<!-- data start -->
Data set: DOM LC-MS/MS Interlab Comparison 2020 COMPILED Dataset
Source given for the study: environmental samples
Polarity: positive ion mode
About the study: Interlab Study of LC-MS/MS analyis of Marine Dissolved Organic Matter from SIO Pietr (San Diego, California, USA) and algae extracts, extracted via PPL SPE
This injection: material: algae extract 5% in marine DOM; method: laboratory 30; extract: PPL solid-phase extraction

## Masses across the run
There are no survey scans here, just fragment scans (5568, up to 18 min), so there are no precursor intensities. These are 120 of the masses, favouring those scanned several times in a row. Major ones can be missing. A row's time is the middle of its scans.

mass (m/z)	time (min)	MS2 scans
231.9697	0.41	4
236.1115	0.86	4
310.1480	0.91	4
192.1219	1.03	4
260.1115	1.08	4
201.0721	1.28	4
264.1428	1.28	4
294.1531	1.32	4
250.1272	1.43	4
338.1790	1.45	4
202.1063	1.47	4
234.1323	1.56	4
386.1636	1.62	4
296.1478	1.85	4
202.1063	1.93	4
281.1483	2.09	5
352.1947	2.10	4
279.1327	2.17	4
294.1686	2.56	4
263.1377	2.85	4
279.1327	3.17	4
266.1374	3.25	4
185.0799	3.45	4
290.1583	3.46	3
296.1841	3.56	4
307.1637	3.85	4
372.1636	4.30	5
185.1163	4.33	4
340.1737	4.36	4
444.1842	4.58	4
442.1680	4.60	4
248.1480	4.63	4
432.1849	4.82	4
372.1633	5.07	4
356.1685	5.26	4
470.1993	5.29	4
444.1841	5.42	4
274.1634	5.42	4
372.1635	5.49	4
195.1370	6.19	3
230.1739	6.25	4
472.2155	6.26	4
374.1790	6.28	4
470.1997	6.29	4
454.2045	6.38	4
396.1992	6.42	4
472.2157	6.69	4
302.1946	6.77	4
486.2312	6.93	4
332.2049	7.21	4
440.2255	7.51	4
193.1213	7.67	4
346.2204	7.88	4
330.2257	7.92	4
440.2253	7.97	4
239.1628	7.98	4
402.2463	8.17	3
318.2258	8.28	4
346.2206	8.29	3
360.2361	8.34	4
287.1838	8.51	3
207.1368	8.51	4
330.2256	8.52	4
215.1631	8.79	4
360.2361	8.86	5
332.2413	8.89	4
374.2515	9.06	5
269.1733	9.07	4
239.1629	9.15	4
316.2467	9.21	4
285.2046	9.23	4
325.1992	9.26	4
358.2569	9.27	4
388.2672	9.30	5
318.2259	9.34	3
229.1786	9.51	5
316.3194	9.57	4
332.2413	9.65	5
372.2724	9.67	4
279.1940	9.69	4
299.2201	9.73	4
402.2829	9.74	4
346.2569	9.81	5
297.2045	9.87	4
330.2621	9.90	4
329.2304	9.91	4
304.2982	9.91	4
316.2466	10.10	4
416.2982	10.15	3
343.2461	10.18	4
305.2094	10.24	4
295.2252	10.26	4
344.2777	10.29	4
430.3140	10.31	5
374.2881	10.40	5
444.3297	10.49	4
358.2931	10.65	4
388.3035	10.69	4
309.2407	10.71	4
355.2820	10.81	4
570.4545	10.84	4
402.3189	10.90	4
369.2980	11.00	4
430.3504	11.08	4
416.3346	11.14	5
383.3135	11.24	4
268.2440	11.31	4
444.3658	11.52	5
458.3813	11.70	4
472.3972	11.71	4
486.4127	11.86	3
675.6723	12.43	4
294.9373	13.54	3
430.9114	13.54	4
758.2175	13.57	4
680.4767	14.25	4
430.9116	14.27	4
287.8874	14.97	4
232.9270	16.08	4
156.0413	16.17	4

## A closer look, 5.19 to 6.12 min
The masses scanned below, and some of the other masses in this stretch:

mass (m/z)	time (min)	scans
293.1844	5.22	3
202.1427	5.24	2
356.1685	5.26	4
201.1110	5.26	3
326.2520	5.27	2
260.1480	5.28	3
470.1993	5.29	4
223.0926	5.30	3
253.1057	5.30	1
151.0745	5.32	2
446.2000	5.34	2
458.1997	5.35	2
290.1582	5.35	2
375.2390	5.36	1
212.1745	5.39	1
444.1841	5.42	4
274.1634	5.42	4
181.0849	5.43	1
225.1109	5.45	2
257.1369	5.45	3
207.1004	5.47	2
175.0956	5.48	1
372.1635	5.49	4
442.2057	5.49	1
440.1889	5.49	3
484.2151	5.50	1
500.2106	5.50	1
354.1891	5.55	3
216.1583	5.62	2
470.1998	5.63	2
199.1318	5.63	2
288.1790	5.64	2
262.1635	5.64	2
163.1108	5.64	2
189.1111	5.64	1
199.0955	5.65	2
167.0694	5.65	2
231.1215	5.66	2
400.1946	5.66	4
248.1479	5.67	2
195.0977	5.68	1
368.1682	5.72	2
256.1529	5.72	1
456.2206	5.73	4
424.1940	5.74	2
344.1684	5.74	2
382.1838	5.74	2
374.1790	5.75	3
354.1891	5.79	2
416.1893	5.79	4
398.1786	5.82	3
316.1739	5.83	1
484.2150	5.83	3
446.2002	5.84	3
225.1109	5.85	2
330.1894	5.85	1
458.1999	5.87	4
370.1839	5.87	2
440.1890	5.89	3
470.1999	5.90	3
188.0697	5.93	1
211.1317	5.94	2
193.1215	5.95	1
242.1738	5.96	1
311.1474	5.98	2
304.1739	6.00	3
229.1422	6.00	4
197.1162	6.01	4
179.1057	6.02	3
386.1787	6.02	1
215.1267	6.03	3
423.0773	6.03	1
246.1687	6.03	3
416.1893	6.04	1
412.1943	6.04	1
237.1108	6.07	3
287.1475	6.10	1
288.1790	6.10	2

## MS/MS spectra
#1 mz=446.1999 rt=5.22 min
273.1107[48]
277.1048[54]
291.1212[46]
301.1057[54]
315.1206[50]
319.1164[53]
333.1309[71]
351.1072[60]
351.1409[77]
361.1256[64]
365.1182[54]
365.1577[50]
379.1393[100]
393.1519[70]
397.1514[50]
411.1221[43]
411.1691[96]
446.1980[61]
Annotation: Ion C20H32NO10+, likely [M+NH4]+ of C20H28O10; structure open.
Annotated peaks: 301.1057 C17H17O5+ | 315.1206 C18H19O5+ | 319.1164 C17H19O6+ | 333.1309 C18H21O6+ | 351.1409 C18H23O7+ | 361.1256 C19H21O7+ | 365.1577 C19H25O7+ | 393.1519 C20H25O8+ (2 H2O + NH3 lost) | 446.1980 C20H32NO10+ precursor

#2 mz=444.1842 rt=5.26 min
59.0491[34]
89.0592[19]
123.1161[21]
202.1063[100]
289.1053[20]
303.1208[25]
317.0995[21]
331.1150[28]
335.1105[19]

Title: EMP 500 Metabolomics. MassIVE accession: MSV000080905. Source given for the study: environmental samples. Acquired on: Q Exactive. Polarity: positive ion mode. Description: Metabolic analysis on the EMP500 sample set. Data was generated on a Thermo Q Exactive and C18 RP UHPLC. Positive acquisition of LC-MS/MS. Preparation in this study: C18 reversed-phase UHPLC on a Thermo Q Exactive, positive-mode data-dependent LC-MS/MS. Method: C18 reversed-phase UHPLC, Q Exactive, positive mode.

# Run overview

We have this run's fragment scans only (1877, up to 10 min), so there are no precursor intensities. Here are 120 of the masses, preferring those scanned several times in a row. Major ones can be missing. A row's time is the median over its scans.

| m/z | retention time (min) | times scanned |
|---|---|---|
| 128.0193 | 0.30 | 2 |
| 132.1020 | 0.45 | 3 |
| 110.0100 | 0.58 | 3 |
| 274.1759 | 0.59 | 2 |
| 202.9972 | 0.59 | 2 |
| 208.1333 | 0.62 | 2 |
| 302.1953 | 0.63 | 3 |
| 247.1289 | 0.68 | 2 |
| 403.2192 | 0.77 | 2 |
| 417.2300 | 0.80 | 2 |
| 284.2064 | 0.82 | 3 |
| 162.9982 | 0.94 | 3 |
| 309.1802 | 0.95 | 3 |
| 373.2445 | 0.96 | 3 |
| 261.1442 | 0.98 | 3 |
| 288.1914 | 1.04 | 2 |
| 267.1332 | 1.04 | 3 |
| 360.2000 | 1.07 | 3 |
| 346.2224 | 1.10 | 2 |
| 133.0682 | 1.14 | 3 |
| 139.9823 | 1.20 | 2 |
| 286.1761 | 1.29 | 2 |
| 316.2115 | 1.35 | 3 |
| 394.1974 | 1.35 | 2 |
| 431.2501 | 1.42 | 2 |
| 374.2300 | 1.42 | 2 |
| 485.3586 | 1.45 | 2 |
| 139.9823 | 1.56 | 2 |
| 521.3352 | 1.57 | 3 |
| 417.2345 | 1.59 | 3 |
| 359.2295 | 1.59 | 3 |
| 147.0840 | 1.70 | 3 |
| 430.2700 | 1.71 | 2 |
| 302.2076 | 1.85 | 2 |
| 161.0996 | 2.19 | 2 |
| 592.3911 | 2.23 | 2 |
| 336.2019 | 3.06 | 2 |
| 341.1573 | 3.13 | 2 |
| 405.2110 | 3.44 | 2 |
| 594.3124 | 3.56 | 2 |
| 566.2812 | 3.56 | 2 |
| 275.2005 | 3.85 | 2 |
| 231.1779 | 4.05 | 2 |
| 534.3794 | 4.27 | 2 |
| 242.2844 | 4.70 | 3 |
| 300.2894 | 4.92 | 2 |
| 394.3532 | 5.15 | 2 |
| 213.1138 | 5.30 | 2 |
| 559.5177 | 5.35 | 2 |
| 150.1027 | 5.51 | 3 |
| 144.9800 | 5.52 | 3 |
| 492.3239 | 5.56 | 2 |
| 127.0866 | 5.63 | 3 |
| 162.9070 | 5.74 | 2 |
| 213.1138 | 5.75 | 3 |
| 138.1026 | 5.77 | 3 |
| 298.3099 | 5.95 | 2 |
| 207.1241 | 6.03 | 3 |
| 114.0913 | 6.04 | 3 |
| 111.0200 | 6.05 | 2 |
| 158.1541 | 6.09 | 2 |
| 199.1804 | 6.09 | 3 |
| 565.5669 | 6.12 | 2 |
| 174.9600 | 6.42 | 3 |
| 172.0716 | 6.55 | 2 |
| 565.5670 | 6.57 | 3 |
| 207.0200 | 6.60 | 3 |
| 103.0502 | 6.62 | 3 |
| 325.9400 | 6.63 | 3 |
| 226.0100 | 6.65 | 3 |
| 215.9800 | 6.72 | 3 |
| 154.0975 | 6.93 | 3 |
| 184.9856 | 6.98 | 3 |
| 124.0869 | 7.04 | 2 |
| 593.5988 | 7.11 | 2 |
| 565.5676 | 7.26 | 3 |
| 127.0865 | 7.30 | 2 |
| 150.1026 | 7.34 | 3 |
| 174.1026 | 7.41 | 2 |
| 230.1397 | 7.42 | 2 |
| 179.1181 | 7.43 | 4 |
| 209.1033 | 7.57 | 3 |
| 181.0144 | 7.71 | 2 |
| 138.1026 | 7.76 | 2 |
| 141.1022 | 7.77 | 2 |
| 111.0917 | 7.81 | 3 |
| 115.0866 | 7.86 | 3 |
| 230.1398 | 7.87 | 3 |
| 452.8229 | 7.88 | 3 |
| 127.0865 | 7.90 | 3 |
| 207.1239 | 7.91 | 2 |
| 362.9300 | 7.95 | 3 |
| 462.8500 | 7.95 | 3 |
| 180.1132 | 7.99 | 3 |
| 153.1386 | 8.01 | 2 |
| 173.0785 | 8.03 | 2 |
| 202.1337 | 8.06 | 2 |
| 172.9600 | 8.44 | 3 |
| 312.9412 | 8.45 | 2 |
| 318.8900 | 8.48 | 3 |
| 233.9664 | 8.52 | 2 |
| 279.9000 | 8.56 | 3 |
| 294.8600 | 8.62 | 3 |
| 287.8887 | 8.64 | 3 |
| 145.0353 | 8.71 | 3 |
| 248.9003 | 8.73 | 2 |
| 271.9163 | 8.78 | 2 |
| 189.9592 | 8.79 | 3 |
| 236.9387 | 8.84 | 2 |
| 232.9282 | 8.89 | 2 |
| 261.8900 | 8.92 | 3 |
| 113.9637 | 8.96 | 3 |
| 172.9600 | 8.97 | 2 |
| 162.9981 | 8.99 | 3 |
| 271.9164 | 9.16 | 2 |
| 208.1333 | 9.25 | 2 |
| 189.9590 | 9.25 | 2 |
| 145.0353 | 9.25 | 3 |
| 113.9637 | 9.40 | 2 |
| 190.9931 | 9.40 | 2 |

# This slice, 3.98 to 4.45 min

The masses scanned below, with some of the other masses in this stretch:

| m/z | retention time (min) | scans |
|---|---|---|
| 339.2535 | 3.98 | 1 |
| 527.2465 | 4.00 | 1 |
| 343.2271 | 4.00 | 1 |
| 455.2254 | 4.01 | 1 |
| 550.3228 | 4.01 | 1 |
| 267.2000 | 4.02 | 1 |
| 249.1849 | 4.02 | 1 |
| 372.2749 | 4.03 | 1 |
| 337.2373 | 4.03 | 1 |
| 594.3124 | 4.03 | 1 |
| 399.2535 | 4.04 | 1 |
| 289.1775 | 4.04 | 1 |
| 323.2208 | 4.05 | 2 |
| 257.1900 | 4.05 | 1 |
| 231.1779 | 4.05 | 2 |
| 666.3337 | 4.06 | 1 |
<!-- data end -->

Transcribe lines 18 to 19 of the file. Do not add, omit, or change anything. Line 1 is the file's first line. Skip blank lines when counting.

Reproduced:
338.1790	1.45	4
202.1063	1.47	4